CHICAGO — Closing two of the U.S. Environmental Protection Agency's 10 regional offices could have "devastating" effects on Chicago, officials said, but the EPA is denying reports that the office responsible for monitoring clean air and water in the Great Lakes region will go anywhere.
On Friday, Politico reported that federal budget cuts will likely hit the EPA hard, and the budget instructs the EPA to identify two regional offices for closure by June 15. On Saturday, Sun-Times columnist Michael Sneed quoted an unnamed city source saying the Chicago office could be consolidated with an EPA regional office in Kansas.
In response to reports, Mayor Rahm Emanuel said the administration's plan "would be harmful to the environment and public health in Chicago" and the entire Great Lake region, and "all of us living in our nation's heartland" should be outraged.
"The report that the federal government is planning to close the Region 5 office of the EPA should be concerning to us all. At a time when US Steel is carelessly spilling dangerous chemicals into Lake Michigan, we cannot turn our back on the Great Lakes and allow the Trump administration to muffle the EPA," Emanuel said. "Whether you believe in modern science and thus believe in climate change or not, the fact is the EPA exists to protect human health and the environment."
But in an e-mail to staff Monday afternoon, acting EPA regional administrator Robert Kaplan called the reports that Region 5 office in Chicago was closing "untrue" rumors and "pure speculation." The EPA is discussing ways to eliminate office space to save money, Kaplan said.
"At this time, our discussions have not veered into the subject of an office closure. Anyone stating anything to the contrary is spreading false information," he said.
EPA spokesman J.P Freire called the reports "a hoax."
"The alleged closure was just a hoax — there’s no information whatsoever that supports these rumors," EPA spokesman J.P. Freire said.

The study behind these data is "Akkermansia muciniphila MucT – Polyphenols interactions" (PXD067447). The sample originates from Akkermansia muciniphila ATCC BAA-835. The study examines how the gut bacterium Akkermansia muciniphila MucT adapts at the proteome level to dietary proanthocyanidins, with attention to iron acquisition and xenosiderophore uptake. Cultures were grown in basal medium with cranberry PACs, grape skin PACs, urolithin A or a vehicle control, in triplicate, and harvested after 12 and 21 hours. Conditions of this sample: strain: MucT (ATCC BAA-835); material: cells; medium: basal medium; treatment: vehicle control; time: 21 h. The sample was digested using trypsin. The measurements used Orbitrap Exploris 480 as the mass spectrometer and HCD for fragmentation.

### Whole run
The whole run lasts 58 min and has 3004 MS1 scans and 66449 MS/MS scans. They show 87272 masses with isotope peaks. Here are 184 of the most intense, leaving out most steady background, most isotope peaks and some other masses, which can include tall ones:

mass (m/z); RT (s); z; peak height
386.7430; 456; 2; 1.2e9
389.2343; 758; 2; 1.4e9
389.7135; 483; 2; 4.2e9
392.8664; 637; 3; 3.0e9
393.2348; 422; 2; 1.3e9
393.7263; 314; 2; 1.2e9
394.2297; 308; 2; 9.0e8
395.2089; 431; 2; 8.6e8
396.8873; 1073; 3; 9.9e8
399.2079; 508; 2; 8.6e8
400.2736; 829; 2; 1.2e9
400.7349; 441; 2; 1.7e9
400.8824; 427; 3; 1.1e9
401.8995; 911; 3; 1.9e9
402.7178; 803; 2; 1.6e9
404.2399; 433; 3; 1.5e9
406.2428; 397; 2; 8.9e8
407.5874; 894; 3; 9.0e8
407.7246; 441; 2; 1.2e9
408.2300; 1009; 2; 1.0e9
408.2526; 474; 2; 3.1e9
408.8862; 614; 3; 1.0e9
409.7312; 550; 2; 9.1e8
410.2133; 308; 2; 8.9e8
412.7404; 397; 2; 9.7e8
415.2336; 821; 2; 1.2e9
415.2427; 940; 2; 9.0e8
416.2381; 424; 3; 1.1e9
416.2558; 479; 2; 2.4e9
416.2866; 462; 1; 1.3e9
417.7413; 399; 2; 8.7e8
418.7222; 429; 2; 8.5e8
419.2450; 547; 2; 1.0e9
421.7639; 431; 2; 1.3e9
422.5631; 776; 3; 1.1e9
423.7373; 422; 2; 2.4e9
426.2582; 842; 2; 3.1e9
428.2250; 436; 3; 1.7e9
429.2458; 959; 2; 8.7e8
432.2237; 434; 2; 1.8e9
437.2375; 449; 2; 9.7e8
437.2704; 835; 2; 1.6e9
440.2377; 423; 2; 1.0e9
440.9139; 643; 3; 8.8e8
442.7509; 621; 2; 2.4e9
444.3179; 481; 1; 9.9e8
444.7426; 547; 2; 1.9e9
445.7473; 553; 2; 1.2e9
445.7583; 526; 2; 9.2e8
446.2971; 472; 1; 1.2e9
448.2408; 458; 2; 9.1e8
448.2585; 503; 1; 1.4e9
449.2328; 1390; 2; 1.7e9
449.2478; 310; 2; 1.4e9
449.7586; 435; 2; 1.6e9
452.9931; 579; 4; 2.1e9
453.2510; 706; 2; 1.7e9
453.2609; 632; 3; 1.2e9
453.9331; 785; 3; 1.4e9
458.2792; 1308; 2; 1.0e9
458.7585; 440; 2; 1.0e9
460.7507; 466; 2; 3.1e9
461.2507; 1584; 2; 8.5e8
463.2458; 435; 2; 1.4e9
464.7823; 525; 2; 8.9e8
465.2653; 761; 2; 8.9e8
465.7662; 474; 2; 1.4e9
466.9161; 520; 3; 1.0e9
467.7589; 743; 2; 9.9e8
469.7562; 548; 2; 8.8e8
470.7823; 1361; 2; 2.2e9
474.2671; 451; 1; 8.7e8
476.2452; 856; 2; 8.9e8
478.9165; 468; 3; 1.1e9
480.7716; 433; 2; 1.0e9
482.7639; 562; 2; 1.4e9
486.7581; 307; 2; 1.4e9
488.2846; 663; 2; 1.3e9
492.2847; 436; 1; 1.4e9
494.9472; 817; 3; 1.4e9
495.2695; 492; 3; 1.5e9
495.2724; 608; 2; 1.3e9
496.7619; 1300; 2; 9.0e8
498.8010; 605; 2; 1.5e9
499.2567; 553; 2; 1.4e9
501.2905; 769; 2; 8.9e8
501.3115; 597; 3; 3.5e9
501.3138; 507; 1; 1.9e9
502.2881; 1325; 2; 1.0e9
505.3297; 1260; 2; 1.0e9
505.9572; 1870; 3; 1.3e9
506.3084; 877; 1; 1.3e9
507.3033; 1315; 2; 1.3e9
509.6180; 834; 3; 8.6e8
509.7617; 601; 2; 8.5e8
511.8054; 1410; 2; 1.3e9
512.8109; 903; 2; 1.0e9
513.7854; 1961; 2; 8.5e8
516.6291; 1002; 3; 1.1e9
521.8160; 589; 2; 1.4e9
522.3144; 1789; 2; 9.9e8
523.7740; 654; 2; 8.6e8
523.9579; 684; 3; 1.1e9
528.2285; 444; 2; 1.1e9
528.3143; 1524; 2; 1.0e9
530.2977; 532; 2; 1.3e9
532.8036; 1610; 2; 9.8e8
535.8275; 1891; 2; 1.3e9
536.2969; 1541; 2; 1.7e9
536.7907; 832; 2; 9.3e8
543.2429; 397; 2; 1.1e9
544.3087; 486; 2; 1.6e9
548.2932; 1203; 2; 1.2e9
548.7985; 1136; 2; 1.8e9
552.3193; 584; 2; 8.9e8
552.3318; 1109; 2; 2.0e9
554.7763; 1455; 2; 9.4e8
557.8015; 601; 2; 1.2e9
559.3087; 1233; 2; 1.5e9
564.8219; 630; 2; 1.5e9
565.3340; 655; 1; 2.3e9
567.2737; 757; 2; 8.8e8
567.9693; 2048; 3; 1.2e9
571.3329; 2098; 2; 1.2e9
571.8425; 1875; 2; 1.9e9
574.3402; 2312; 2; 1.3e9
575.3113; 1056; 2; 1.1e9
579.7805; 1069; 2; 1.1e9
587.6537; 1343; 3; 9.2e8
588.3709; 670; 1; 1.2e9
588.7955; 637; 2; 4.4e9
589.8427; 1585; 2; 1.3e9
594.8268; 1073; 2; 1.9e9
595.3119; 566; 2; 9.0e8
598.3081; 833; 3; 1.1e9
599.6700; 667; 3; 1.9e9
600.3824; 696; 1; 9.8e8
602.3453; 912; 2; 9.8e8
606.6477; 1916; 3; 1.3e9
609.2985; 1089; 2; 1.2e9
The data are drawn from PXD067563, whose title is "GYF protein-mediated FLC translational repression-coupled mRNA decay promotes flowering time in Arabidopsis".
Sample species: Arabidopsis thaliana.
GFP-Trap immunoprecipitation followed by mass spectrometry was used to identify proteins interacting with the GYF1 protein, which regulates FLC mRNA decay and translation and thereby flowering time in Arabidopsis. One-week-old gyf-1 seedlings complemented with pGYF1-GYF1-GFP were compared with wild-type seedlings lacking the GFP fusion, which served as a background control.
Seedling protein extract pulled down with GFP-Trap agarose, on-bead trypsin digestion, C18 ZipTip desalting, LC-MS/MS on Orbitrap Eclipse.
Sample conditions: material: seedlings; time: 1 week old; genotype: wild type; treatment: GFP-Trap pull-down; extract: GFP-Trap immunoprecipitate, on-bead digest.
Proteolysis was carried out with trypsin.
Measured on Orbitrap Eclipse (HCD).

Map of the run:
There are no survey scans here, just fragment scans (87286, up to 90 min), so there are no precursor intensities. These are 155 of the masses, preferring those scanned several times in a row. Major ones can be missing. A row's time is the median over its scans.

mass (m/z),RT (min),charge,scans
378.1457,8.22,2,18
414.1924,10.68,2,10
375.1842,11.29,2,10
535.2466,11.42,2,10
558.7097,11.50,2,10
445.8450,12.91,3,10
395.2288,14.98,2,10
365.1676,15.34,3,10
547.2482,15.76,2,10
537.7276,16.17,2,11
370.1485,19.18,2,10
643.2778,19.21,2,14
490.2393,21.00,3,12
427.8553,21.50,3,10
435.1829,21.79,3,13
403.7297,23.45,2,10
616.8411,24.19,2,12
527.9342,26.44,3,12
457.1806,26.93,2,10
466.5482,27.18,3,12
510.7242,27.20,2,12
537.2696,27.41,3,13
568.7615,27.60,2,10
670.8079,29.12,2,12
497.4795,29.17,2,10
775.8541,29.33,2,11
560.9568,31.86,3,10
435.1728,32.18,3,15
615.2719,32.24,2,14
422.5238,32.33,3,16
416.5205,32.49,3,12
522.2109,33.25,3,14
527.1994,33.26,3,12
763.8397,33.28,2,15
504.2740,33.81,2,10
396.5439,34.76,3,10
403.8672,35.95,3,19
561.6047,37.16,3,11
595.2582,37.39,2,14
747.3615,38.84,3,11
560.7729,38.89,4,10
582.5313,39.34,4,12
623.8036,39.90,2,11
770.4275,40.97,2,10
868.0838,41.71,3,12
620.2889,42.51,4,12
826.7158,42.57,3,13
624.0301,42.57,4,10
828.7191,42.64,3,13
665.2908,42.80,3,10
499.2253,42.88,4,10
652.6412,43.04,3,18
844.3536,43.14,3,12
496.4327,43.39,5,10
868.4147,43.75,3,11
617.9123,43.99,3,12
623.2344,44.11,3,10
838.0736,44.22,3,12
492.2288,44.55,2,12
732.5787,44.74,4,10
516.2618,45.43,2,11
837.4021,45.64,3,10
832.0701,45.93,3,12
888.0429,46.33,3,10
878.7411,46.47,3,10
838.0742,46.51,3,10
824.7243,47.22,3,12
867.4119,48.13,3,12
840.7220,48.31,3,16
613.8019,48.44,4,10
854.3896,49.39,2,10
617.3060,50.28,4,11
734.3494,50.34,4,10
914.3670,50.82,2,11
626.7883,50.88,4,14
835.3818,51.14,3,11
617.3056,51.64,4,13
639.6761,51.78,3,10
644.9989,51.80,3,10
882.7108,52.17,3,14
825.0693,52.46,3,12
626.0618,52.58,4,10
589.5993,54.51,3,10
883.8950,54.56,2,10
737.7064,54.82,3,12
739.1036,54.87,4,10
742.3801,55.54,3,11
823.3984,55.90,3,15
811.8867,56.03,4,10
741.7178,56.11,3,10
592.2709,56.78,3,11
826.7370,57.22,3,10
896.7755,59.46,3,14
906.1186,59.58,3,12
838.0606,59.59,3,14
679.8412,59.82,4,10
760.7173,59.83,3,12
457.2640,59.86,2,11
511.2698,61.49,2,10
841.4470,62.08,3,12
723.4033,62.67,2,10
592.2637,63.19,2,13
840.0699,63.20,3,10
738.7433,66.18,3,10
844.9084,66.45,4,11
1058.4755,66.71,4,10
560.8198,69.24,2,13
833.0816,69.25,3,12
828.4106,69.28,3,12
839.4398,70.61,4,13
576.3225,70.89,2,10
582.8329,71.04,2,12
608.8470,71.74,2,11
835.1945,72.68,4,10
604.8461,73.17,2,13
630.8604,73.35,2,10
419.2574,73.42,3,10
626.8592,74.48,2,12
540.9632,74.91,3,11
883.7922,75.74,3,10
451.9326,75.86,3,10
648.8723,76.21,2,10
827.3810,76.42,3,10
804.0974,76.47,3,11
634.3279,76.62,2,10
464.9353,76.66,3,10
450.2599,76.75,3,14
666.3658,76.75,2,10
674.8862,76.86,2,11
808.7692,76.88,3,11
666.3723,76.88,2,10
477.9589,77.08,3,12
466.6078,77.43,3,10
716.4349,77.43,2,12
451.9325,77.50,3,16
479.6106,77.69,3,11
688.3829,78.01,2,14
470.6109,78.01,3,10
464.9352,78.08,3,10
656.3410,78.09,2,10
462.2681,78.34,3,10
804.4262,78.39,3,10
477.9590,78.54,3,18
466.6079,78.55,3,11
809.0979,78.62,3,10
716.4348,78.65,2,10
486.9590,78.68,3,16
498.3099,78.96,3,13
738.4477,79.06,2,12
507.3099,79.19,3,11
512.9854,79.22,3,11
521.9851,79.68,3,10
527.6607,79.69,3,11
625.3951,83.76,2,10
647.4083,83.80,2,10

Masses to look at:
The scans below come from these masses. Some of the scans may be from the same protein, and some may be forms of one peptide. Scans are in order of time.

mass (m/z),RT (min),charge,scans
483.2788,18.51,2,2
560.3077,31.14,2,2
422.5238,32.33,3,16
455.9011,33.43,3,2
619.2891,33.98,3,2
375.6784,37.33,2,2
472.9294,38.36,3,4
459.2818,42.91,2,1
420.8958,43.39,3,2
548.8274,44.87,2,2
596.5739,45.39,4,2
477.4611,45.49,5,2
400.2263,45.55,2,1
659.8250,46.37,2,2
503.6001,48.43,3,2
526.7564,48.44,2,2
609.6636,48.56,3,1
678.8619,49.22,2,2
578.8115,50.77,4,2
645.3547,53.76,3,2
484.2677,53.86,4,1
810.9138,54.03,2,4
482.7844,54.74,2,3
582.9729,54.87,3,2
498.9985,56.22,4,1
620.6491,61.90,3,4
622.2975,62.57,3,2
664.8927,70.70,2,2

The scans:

Kaplan said the EPA remains committed to work in Region 5 communities, which include Flint, Mich. and those affected by the Superfund site in East Chicago, Ind. EPA Administrator Scott Pruitt, who was confirmed in February, is visiting the Superfund site this week, Kaplan said.
Consequences of cuts
While the fate of Region 5's office remains unknown, President Donald Trump's budget released in March does call for a 31 percent spending reduction to the EPA, slashing its budget by $2.6 billion.
Among other cuts, the budget would eliminate funding for the $300 million Great Lakes Restoration Initiative and cut funding for hazardous waste cleanup at Superfund sites by 30 percent.
Troy Hernandez, a member of the Pilsen Environmental Rights and Reform Organization, said the group has worked closely with Region 5's environmental justice program to ensure vital clean ups. The agency has been investigating lead contamination in Pilsen since 2011, when the EPA became involved with a cleanup at the former Loewenthal lead factory.
The EPA is already working with limited resources, and significant cuts in Chicago would likely prevent the agency from new testing in Pilsen, an industrious neighborhood that has been home to lead paint factories, brass smelters, coal plants and today, a metal shredder, Hernandez said.
"It is not an overstatement to say this neighborhood is very, very polluted. Without the EPA pushing for it, I don't know that we would get anything done," he said of the cleanups.
In November 2015, under an agreement with the EPA, BNSF Railway and H. Kramer began removing lead-contaminated soil from two areas in the Pilsen neighborhood — a railway spur and alley behind the H. Kramer foundry and an area near Benito Juarez Community Academy.
Frank Lagunas is an EPA chemist that works out Region 5's Chicago office. For the last five years, Lagunas has worked to ensure the water served on airplanes — airplanes across Region 5's six states — is safe for consumption. The EPA works to not only safeguard the environment, but also protect the public's health, he said.
Lagunas said a 31 percent cut to the EPA's budget — which reportedly means 1 of 5 EPA employees would be laid off — would devastate the already cash-strapped agency.
"There's the old saying, 'do more with less,' but that's not a real physical possibility," said Lagunas, a veteran and University Village resident. "You need technically experienced people to respond, and if those don't exist, you are waiting for it to get so bad that people start advocating for themselves that there's an issue here. And a lot of times, it's too late [at that point]."
With fewer employees and resources, the EPA won't be ready to respond to an environmental emergency like the Flint, Mich. water crisis, he said, where lives could be at stake.
"Making a little tiny change in the way you treat your water or address a remediation could have devastating consequences," Lagunas said.